Sunday, 9 August 2009

The Vampyre in Rome

This summer I spent a few days in hot and sunny Rome. Perhaps not a place with so many connections to the subject of this blog apart from more general subjects like the way the ancient Romans treated their dead etc. This blogger, however, endeavoured to seek out a few places to report about.

Pope Benedict XIV (Prospero Lorenzo Lambertini), was interested in the significance of post mortem signs of saints, and consequently commented on vampires in his De Servorum Dei Beatificatione et de Beatorum Canonizatione (1743) and the later addition De vanitate Vampyrorum (1752). His statue can be seen in Saint Peter's basilica, cf. the photos above and below. His name can be found in various places in Rome, e.g. at the Musei Capitolini because he purchased a number of works which are exhibited there.

Just next to the Spanish steps you can find an 1819 copy of John William Polidori's The Vampyre! It is on display along with a well-known portrait of Polidori in a room on Lord Byron and Percy Bysshe Shelley in The Keats-Shelley House, where John Keats spent the last months of his life in a room facing the famous steps. Suffering from tuberculosis he arrived in November 1820 and died on 23rd February 1821. His grave can be seen in the non-Catholic cemetery in Rome. On display in the Keats-Shelly house is also a first edition of his Lamia, Isabella, The Eve of St. Agnes and Other Poems which had been published in July 1820. Lamia, of course, plays a role in the history of vampire fiction, cf. e.g. Twitchell's The Living Dead.


The Keats-Shelley House is seen in the photo above to the left and in the photo below to the right and it is easily recognizable because of the plaque on the facade facing the steps. Shelley actually never visited the house, but the founders of the museum wished to recognise the importance of Italy in Shelley's life and work. On display is also a portrait of Mary Shelley, and there is a bit of information on the 'haunted summer' at Villa Diodati and Frankenstein as well. There is even a portrait of Matthew 'Monk' Lewis. You can also see a library of thousands of volumes by and on Keats, Byron, Shelley and other English Romantics.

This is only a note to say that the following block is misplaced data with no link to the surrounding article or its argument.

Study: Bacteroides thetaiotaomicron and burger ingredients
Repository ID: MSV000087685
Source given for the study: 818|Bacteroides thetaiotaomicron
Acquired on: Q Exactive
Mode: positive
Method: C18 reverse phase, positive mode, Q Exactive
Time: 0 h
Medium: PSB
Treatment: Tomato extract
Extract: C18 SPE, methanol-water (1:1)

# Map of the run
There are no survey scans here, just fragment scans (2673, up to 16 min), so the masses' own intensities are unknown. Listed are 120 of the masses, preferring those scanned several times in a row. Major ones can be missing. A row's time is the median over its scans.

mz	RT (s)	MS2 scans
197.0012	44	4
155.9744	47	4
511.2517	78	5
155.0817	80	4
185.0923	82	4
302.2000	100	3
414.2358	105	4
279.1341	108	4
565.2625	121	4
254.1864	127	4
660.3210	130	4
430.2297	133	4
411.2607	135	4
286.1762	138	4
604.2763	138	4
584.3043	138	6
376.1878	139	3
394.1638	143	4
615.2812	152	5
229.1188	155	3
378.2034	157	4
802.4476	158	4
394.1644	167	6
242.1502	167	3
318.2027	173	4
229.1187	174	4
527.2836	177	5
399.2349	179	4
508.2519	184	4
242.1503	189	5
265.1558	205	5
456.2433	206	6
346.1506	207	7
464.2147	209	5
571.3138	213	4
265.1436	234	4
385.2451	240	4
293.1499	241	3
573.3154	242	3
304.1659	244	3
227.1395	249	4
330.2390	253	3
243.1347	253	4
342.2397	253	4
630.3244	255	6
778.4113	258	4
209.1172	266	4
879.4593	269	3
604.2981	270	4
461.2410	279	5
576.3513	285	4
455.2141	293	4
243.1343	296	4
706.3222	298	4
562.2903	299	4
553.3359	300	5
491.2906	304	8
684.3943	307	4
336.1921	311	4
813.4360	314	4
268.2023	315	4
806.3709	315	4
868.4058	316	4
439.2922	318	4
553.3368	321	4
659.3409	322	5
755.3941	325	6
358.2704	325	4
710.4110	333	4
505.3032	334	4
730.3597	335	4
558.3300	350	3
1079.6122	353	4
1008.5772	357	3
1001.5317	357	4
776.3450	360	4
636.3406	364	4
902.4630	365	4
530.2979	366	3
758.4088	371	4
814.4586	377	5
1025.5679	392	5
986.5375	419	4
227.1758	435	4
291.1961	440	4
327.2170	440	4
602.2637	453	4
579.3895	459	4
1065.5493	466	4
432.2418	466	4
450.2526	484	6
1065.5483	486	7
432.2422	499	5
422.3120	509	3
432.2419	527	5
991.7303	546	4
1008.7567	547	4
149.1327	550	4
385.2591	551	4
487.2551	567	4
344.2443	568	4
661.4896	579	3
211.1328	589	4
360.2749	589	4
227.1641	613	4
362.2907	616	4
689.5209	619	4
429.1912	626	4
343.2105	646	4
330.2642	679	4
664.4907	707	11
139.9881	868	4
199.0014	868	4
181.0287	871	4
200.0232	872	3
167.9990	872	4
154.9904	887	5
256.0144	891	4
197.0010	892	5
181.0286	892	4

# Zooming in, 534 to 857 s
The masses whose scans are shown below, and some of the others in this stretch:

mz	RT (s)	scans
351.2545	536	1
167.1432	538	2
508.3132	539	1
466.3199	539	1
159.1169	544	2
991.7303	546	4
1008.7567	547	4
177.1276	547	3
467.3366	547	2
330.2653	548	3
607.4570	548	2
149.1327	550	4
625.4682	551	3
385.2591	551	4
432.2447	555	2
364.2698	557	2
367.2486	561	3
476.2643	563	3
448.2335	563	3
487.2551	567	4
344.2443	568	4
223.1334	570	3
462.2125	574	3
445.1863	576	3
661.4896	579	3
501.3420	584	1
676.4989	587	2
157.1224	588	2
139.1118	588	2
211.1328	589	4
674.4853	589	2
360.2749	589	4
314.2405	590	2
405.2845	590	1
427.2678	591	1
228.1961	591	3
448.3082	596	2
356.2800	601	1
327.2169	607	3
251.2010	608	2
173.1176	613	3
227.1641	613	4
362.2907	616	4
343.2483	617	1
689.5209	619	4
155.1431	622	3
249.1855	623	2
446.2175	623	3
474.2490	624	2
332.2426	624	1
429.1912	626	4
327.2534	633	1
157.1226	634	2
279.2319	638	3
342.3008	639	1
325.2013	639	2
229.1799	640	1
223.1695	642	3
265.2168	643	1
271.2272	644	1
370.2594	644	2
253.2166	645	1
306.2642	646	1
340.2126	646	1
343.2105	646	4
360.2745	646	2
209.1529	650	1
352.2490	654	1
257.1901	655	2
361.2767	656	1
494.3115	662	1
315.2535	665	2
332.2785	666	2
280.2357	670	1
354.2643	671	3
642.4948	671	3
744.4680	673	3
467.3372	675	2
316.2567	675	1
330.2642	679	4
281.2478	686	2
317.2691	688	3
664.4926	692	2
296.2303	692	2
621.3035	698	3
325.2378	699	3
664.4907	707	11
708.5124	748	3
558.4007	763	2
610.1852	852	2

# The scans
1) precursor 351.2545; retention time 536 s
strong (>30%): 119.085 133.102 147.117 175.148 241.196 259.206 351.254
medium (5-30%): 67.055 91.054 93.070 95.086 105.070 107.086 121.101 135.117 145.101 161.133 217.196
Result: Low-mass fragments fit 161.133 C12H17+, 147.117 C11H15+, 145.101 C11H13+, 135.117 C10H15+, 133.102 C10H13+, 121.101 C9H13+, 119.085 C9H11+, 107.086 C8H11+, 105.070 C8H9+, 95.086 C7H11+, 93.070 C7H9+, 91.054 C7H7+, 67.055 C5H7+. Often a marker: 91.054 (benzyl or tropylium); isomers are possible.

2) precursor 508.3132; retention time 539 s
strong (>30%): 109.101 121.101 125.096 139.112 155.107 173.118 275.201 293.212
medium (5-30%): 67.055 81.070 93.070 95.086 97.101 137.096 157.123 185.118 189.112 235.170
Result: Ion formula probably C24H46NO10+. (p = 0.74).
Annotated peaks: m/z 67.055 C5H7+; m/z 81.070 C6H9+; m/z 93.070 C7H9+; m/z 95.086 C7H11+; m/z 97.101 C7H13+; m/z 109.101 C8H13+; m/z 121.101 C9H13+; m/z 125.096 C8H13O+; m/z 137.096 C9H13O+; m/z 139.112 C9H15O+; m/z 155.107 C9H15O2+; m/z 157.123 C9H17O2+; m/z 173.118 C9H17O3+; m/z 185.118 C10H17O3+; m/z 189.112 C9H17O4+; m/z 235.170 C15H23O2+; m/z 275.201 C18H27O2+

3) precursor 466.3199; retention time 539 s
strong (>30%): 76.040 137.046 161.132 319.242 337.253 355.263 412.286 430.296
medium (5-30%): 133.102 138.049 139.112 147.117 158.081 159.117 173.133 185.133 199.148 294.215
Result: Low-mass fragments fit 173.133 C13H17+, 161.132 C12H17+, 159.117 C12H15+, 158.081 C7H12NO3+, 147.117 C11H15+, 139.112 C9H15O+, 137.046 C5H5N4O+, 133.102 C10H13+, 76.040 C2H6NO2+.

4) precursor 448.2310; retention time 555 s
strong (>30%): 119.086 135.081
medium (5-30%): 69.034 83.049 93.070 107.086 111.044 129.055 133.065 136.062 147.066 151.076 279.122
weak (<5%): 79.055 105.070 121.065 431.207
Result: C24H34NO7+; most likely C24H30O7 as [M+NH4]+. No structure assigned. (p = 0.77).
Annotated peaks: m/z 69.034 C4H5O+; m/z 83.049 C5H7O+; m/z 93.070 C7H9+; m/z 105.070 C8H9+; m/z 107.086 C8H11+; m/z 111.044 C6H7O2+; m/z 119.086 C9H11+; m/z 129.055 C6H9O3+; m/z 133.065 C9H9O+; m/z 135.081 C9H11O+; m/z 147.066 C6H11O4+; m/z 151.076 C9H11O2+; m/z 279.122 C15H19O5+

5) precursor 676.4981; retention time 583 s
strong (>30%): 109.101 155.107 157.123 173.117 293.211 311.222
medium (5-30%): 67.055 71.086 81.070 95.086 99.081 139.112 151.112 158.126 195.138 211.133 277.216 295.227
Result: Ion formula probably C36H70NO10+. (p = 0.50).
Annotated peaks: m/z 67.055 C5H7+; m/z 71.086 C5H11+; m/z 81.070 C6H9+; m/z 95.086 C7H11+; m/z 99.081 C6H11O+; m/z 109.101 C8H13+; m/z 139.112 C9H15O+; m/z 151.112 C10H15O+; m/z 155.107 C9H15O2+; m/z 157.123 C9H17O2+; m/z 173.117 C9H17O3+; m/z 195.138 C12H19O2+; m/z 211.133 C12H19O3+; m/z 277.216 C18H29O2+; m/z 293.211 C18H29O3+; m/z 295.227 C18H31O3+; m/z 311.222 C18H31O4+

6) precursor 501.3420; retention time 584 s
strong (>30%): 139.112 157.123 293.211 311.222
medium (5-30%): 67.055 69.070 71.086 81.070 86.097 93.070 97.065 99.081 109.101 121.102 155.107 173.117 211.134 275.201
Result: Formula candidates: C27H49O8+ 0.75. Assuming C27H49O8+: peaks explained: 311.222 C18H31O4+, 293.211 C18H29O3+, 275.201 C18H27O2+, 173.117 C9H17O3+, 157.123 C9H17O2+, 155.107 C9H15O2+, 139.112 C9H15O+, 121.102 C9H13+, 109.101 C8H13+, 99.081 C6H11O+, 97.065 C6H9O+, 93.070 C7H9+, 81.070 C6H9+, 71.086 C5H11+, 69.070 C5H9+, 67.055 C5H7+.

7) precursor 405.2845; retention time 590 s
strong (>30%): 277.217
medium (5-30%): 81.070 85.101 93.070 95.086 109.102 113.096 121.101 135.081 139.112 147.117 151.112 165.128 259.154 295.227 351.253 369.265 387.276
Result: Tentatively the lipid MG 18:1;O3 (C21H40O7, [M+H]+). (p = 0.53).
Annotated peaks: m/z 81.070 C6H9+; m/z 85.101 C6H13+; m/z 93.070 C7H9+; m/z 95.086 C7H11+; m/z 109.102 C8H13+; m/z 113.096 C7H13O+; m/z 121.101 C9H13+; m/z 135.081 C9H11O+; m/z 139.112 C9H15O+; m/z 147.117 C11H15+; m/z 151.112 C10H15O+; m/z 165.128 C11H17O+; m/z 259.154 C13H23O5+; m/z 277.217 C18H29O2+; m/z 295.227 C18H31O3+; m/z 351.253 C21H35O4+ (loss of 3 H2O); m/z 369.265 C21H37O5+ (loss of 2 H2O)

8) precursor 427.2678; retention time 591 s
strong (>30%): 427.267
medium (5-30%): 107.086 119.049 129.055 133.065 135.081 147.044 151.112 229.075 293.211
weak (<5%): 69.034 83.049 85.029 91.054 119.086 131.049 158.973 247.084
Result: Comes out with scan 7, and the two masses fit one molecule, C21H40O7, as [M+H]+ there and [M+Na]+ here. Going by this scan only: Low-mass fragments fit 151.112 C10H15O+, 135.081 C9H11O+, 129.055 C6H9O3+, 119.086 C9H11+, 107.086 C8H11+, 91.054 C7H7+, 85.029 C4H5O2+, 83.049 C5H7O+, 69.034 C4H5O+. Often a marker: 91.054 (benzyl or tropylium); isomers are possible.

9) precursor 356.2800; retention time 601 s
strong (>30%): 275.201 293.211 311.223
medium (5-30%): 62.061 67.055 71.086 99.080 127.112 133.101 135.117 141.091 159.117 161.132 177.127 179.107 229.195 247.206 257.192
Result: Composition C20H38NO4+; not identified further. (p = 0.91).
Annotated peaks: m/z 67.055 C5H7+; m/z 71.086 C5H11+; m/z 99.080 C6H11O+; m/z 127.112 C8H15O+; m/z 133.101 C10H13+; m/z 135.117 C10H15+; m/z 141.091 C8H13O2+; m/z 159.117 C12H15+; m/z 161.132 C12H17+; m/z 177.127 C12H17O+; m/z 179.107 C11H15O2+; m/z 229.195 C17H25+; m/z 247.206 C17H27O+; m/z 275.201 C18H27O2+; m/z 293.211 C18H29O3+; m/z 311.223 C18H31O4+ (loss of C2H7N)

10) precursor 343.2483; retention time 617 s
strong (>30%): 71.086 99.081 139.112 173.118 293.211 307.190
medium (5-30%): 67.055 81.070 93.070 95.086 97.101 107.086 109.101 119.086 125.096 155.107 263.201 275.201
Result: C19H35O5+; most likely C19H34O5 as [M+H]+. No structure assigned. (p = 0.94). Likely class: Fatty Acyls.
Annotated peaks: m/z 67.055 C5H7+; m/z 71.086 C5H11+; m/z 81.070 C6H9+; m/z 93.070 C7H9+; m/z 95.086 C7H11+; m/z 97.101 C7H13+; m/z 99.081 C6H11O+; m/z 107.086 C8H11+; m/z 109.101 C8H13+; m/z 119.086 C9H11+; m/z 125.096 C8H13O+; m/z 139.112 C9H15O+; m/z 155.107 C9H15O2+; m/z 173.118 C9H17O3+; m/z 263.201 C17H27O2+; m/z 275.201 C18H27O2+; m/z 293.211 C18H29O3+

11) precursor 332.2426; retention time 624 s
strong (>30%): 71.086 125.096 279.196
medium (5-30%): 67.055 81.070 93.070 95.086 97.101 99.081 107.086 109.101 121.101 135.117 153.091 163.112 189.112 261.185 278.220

Apropos of Romantics and Gothic fiction, I once wrote about the popularity of Fuseli's nightmare paintings on e.g. book covers, and below you can see another example seen at the bookshop at the Colloseum: an Italian translation of Artemidorus' 2nd century book on dream interpretation, Oneirocritica.
Finally, speaking of dreams and nightmares, fans of director Dario Argento's movies will go to the Profondo Rosso store and spend all their money on DVDs, books, Goblin CDs and souvenirs. The shop puslishes a few books, including one (in Italian) on Dracula and vampire movies which looked very traditional, so I refrained from buying it. I found one on Mario Bava in English, which I bought. Curiously, it is relatively easy to find Argento's movies on DVD in Rome, whereas Bava's works (which I personally find more interesting than Argento's) are hard to come by, even in the Profondo Rosso store. When I asked, I was shown but a handful of titles.

Vampire fiction is as popular in Rome as everywhere else. Stacks of Italian translations of the Twilight books, as well as dozens of other paranormal romances and vampire novels can be found in every bookshop. Non-fictional books about vampires, however, was nowhere to be found, at least I could not find any.

2 comments:

Leon said...

When in Rome, I will use this post as a guide, so good it is! BTW you can find some of Bava´s films in Amazon, and Argento is to remake his own Suspiria (inspired in Quincey´s, I presume).

Niels K. Petersen said...

If you find any other places of relevance to this subject, you are welcome to send a few lines. As for Mario Bava, I actually own some dozen or more of his movies, including the two box sets released over the last couple of years.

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